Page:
Today’s story about the Abbotsford teen charged with child luring, extortion, making child pornography and sexual interference, brought several reporters to my office for my views on the situation. Our interviews were brief and to the point, but I would like to more fully express some of my ideas and concerns.

First, with this story and many others, I feel we have a confusion of definition. This incident will be called ‘cyberbullying’ by some. It wasn’t. As the criminal charges that were laid against the Abbotsford teen illustrate, this case involved child luring, extortion, making child pornography and sexual interference. Internationally, between 7% and 79% of children report ‘being cyber-bullied’ because it is a vague term. When youths see this, or other local cases in the media labelled as ‘cyberbullying’ they think, “nothing like this has happened to me” or “cyberbullying is this extreme”.  The case in Abbotsford is about cyber abuse. We need to be clear with our youth that while they may experience online drama…regular peer negotiations that don’t need to be reported to adults…when they do experience something of an exploitive, sexual, threatening or emotionally distressing nature they do need to come to us. It’s abuse, it’s illegal and they have the right to protection and safety online. It’s important to be very clear when we label online activities so that our youth and children, in turn, are able to identify exactly what they are experiencing.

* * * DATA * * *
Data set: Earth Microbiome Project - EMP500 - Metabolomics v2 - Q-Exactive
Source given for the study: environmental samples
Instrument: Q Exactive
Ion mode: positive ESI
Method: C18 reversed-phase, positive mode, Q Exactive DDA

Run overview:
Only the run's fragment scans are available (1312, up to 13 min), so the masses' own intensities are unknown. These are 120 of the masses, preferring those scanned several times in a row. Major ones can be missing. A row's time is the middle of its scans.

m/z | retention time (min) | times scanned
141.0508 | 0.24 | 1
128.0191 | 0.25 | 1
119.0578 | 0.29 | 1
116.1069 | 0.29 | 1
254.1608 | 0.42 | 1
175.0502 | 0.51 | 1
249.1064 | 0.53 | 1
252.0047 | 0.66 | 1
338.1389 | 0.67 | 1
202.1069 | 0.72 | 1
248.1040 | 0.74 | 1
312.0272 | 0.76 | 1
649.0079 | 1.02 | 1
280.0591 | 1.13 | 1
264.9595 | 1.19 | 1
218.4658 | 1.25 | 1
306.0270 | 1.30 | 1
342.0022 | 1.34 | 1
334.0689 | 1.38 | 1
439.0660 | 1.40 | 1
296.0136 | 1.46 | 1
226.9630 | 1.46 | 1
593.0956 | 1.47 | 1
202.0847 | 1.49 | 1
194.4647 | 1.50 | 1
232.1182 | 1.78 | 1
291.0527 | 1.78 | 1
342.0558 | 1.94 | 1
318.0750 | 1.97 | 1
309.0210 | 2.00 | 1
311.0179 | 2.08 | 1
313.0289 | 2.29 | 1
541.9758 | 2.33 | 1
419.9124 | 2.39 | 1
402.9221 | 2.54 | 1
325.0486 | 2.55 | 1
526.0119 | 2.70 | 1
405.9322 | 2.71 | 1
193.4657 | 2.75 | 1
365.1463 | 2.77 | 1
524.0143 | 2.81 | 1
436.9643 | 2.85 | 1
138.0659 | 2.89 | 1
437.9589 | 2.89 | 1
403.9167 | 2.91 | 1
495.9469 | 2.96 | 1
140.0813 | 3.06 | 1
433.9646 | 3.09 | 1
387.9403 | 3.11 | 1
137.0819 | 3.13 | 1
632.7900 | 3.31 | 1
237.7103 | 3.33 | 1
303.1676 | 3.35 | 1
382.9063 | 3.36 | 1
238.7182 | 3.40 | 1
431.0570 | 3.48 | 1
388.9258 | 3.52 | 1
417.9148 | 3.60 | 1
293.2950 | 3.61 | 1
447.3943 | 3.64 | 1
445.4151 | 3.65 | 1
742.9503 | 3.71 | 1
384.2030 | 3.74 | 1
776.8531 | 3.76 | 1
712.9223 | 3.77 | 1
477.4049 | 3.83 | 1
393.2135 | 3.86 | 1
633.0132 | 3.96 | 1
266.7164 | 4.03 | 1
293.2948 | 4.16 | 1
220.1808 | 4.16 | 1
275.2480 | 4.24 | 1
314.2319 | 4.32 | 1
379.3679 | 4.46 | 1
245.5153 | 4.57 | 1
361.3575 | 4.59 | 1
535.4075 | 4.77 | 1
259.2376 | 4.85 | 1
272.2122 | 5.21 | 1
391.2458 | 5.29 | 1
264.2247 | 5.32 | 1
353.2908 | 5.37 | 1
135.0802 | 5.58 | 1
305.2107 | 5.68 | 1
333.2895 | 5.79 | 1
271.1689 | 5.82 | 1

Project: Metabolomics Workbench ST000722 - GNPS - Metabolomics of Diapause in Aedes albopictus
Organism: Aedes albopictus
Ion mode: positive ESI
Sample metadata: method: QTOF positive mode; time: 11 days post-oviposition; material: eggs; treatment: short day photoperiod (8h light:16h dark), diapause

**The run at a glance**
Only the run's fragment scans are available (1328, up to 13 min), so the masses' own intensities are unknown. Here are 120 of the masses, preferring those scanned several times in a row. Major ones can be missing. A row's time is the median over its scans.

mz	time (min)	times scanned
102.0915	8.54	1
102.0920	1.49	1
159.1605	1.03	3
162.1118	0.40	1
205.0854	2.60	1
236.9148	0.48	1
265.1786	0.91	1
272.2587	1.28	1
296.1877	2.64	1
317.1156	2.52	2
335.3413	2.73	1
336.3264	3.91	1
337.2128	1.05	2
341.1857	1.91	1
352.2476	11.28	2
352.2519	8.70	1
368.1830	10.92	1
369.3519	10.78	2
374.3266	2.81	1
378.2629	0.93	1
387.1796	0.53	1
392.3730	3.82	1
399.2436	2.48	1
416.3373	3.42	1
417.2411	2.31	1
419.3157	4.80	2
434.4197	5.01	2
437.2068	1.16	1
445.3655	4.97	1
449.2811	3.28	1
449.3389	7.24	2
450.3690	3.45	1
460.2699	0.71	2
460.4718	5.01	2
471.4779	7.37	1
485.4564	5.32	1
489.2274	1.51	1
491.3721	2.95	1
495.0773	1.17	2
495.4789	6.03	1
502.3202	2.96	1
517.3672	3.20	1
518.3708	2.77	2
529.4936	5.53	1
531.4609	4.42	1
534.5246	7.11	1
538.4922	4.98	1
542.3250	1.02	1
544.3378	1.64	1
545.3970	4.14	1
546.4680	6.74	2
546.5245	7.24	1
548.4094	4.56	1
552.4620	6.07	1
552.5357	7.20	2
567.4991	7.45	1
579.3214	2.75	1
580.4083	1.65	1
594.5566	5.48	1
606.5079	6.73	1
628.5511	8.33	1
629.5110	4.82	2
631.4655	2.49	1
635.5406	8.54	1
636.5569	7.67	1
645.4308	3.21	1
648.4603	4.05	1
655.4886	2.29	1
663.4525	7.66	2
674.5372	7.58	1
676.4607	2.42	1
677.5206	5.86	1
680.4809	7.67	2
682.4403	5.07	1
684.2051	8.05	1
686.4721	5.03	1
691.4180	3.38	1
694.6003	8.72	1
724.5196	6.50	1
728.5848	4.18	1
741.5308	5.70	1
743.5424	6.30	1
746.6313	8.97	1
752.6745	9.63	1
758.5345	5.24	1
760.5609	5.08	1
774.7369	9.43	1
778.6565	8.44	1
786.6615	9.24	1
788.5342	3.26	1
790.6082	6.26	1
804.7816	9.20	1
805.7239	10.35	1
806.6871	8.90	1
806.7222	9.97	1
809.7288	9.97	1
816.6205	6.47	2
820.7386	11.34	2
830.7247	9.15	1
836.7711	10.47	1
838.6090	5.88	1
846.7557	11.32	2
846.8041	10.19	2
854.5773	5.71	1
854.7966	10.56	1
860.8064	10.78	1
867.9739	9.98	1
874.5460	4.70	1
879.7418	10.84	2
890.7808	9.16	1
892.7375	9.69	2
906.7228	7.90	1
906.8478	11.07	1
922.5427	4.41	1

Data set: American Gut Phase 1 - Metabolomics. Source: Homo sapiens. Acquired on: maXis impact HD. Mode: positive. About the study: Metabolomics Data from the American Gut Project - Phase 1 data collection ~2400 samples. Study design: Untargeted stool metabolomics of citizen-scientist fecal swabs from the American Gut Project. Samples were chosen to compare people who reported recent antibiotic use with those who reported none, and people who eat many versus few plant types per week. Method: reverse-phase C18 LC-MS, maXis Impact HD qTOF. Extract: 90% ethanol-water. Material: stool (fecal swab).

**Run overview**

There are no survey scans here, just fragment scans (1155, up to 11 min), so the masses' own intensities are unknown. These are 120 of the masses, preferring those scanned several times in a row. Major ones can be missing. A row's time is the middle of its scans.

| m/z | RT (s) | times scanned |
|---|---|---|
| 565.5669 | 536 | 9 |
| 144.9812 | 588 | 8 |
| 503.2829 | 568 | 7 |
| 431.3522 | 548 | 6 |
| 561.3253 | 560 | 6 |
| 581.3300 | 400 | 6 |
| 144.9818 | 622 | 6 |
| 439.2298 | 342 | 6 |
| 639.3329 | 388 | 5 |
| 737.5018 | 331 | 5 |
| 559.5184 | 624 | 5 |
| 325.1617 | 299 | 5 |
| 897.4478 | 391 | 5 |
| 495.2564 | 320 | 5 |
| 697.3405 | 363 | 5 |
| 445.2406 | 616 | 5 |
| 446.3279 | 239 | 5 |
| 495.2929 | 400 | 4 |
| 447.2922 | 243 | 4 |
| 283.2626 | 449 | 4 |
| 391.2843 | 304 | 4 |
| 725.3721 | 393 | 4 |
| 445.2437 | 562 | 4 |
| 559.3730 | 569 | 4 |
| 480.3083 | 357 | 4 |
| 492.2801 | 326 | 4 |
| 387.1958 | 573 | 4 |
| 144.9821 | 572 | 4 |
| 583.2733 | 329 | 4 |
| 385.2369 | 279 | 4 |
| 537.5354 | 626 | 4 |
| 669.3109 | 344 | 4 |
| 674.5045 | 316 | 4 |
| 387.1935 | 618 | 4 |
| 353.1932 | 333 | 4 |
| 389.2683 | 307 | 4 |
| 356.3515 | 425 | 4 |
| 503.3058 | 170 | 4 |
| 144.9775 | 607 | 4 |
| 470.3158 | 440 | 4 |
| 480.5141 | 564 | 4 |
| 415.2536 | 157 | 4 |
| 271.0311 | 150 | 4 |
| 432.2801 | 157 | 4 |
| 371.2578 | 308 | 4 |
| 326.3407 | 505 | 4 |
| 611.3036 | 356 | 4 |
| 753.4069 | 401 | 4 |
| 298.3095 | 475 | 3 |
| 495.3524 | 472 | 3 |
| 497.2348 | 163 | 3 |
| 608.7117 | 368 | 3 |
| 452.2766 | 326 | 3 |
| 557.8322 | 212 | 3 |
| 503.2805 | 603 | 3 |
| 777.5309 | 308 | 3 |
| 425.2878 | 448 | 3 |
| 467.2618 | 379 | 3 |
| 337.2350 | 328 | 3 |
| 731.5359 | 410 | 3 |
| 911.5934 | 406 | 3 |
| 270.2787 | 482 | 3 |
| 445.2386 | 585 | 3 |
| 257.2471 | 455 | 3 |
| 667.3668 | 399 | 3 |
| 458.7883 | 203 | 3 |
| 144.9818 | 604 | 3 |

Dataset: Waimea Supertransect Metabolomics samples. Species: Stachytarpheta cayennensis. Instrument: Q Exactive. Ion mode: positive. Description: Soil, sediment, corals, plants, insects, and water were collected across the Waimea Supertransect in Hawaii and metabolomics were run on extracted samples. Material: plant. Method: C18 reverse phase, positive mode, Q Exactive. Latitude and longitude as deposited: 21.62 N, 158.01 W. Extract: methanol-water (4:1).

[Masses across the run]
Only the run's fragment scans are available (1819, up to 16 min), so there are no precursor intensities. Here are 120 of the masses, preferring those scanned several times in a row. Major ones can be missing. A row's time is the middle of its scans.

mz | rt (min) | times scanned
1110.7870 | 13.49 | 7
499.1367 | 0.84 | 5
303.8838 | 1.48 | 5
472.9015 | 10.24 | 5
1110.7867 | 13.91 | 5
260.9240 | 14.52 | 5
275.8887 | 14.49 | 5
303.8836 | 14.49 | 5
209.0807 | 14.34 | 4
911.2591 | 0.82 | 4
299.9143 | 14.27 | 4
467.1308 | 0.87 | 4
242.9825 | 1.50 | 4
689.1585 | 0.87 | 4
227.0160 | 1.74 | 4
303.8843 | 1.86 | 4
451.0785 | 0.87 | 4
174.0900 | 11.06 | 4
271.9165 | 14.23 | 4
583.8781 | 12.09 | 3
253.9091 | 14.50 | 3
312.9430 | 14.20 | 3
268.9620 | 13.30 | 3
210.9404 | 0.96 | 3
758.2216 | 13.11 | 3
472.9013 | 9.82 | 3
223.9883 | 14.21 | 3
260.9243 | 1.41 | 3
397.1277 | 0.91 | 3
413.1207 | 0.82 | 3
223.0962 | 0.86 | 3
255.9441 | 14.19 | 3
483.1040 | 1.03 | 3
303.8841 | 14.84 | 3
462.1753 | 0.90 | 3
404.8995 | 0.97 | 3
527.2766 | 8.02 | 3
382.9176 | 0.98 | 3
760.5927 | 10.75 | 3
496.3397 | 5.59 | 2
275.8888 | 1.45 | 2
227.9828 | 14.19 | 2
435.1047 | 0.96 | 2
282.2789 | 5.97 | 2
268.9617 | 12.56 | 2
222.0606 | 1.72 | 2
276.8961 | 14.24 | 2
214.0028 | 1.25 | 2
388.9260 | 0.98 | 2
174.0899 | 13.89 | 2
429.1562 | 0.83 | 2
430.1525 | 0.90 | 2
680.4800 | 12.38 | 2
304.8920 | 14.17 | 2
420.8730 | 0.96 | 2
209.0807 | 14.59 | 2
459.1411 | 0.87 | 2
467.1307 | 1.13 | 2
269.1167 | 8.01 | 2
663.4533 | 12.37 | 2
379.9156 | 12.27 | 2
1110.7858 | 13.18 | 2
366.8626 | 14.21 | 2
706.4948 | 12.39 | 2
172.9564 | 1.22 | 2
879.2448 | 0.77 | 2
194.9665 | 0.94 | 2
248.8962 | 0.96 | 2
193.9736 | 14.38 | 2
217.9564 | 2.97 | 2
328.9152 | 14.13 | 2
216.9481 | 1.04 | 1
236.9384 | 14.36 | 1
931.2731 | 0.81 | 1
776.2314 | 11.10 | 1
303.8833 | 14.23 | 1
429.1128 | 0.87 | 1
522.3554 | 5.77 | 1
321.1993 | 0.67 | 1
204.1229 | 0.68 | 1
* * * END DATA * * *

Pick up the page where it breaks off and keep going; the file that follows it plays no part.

Secondly, many youth report that they don’t tell adults about online concerns because they fear losing their technology. This is a tough one for parents but essentially this means that you need to reassure your children that they won’t lose their devices if they tell you about something that frightens, alarms or disturbs them. Just like the strategy of providing your teen with a free ride home, from anywhere, without question or repercussions if they find themselves in a dangerous drug or alcohol situation, has proven effective, so too we need to reassure our children that we will help them resolve situations online instead of simply removing the technology from their lives. As adults, we know we know it is far more important to teach our children their own strategies to deal with cyber abuse and to ensure they will always talk to us about their online experiences.

And finally, parents have a very important role to play in initiating values-based conversations with their children about online culture. Take opportunities at the dinner table or on the ride to school to ask them what they think about trolls, bullies online, sexual images, sexting and gore sites that they may come across. Ask them about their games and keep them talking. You don’t have to understand the game, the app or the operating system for your children to benefit from your life experience and values. Our children are living in a very different world than we did, and this means that adults and caregivers need to be open to learning from and with each other.

If you are an educator or a parent and you want to learn more about the online experiences and challenges your students and children face each day, please check out our ‘Your Life Online‘ series of online safety presentations. If you would like to discuss how SafeOnline can help you, please complete our Contact Form or call 604.615.7899 .